Lovestone in Power
WITHIN a few hours of Ruthenberg's death, the struggle for the succession broke out.
The contest narrowed down to two members of Ruthenberg's old faction, Lovestone and Weinstone. As Ruthenberg's right-hand man in the national office and field commander of their faction, Lovestone was his natural successor. Weinstone came forward to challenge him as the choice of Ruthenberg's former rivals, Foster and Cannon. Cannon had not been able to get his new team into action against Ruthenberg, but he was ready for Ruthenberg's successor.
In less than forty-eight hours after Ruthenberg's death, Foster, Cannon, and Weinstone came together and decided to back Weinstone as the new General Secretary.1 Among them, they controlled a majority of the Central Executive Committee, which was constitutionally empowered to elect the General Secretary.2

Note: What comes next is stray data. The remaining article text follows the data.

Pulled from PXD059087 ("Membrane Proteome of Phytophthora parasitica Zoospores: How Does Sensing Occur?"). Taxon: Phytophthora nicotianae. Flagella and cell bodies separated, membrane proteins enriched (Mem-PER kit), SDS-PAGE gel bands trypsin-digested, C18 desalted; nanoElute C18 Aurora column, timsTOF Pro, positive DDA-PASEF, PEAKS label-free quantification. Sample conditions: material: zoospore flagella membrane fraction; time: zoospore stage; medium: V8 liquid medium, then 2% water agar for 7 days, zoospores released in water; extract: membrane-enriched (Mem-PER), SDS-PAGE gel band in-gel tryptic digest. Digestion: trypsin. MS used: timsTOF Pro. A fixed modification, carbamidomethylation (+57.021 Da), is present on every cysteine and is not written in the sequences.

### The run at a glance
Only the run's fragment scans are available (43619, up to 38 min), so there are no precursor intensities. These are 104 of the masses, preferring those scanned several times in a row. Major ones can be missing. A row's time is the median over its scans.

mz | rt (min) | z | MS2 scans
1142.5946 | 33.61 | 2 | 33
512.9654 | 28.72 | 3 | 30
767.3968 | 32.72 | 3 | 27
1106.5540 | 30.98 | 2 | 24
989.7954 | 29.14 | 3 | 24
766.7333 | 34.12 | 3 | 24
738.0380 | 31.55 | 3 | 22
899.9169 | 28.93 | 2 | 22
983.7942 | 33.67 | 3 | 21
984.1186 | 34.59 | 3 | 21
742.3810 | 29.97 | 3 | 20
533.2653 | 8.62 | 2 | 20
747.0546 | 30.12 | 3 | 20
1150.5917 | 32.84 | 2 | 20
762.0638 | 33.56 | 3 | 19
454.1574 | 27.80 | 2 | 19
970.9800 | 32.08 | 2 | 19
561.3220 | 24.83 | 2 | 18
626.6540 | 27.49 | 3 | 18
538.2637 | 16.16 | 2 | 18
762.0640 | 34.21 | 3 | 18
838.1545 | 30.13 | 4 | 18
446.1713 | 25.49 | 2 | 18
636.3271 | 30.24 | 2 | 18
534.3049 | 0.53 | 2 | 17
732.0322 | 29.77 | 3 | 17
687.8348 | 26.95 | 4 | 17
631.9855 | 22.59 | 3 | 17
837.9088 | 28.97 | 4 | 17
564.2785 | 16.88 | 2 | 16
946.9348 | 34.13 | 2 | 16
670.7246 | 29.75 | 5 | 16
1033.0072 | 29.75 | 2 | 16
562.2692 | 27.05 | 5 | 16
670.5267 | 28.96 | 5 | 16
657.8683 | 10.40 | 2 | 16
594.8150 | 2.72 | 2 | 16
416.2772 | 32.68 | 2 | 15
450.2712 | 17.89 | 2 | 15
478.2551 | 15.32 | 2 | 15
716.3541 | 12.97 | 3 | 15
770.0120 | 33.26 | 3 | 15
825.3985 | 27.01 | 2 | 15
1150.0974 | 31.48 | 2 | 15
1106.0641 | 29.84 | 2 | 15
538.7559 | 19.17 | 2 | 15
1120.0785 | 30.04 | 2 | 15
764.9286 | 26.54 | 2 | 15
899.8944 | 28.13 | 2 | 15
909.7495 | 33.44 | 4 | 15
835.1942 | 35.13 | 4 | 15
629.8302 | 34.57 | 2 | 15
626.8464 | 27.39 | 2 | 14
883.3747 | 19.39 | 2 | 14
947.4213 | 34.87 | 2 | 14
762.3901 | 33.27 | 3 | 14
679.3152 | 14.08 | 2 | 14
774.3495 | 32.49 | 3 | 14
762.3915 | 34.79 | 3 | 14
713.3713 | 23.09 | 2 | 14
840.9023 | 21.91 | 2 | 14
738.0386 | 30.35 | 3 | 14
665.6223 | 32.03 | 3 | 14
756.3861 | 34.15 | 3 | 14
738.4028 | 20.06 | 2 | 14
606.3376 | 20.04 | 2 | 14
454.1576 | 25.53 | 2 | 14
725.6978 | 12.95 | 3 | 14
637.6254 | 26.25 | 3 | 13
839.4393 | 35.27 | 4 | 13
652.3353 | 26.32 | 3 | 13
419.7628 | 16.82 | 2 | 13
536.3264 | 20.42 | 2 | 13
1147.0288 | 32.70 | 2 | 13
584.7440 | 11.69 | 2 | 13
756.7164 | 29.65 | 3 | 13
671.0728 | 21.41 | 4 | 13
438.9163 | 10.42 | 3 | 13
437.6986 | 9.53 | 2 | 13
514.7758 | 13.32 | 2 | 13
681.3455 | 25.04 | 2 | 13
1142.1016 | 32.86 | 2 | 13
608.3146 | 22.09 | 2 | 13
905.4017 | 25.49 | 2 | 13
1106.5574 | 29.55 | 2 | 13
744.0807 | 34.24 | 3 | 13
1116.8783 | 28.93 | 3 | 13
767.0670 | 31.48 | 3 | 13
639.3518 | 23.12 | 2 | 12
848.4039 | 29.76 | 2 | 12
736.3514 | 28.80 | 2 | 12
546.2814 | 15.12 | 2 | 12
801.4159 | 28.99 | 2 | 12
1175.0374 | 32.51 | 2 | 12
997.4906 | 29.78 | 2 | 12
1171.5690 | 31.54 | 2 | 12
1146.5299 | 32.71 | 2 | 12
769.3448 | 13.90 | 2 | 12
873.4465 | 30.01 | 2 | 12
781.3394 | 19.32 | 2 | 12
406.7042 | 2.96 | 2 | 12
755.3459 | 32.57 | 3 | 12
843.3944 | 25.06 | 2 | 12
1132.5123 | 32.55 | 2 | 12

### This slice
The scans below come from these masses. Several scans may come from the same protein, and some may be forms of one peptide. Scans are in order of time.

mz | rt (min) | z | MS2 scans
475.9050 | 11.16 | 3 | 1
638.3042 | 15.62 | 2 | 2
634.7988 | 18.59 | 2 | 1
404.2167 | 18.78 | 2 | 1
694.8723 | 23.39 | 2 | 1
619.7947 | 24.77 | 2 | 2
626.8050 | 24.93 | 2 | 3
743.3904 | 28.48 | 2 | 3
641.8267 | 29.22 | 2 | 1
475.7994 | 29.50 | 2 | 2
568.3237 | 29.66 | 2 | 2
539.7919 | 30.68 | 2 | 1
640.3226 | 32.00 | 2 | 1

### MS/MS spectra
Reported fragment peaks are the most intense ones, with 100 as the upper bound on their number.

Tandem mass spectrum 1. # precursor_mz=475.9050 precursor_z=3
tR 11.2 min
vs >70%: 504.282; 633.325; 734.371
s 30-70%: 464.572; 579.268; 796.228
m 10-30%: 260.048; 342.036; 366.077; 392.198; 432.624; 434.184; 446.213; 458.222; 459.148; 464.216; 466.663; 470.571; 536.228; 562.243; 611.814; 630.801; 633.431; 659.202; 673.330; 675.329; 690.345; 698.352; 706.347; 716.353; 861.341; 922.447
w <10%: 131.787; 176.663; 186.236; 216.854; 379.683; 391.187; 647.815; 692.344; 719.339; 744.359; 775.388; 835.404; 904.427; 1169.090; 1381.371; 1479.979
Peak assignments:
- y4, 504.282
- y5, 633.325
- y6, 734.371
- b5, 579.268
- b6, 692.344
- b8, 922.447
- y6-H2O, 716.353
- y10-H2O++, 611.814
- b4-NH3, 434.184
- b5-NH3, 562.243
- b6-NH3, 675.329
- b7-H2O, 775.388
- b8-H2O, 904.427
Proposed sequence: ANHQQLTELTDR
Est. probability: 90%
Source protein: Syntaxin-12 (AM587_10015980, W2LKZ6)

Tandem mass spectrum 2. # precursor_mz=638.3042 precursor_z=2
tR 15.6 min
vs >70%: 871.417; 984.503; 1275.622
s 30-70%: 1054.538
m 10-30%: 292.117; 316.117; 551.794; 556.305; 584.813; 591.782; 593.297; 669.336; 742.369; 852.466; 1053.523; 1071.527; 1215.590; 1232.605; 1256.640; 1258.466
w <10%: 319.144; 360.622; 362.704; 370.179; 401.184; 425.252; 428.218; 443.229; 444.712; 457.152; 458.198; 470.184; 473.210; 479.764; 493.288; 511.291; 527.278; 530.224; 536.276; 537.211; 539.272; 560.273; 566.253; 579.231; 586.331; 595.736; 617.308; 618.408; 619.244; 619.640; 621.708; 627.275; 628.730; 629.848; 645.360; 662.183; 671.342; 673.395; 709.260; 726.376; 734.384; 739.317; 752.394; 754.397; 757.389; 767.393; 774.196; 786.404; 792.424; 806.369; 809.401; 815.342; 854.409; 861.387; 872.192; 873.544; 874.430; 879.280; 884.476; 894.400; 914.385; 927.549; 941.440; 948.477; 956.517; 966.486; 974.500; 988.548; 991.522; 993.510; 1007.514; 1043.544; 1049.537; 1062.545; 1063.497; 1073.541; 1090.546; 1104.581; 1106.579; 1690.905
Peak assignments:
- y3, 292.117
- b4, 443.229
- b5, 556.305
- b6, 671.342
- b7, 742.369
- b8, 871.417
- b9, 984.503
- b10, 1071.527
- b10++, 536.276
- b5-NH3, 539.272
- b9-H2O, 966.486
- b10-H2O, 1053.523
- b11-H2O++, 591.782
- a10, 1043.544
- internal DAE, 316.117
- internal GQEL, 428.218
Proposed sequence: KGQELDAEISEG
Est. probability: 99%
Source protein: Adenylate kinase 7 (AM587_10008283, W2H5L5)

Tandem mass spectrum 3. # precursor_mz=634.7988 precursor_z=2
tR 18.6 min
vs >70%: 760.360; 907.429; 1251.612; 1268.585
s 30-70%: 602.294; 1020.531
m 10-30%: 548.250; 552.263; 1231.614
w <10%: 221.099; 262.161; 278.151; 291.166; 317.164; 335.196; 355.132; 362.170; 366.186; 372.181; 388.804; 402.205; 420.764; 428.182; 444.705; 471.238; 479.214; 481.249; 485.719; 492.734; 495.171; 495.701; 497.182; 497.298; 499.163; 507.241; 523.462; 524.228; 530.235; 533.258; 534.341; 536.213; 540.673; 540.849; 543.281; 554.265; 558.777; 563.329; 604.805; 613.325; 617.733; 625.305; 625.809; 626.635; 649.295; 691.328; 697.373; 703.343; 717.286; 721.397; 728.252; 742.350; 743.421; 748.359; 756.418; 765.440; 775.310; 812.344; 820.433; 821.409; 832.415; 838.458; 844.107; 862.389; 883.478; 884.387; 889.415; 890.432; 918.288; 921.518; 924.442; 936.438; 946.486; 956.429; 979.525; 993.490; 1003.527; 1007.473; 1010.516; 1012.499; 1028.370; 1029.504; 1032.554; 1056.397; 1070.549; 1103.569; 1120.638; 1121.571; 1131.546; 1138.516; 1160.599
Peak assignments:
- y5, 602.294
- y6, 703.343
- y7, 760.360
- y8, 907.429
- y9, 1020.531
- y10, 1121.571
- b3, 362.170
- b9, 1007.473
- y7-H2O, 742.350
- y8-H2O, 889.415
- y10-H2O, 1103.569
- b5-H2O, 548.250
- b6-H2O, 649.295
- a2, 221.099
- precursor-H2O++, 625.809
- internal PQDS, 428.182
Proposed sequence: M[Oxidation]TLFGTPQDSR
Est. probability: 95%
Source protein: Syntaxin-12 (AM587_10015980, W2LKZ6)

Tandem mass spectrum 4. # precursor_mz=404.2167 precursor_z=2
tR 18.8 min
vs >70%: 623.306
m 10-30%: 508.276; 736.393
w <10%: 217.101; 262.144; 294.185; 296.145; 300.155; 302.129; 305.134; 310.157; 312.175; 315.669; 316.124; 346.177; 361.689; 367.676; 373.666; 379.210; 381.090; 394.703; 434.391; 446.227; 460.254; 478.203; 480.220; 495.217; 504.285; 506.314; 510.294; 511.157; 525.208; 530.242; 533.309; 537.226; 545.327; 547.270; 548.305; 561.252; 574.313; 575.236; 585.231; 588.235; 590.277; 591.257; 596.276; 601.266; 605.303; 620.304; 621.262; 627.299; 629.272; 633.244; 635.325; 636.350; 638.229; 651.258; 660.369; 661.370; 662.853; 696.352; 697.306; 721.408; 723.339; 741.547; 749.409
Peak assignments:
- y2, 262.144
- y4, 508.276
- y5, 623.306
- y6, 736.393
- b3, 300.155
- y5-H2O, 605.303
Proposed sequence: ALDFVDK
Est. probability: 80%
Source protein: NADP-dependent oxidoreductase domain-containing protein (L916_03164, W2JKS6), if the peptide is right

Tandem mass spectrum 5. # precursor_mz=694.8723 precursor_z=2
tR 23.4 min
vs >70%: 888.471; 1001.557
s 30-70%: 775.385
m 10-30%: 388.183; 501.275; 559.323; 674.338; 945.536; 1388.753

Foster made the first move. At a meeting of the Political Committee three days after Ruthenberg's death, he proposed that a plenum of the C.E.C. for the purpose of filling the vacant post should be held in conjunction with the Ruthenberg memorial meeting in New York, only five days off. Lovestone and his backers knew that the combination behind Weinstone could not be headed off in so short a time. They righteously protested that they would not permit "mechanical arrangements" in the C.E.C. -- by which they meant the triumvirate's private understanding -- to thwart the will of the membership. They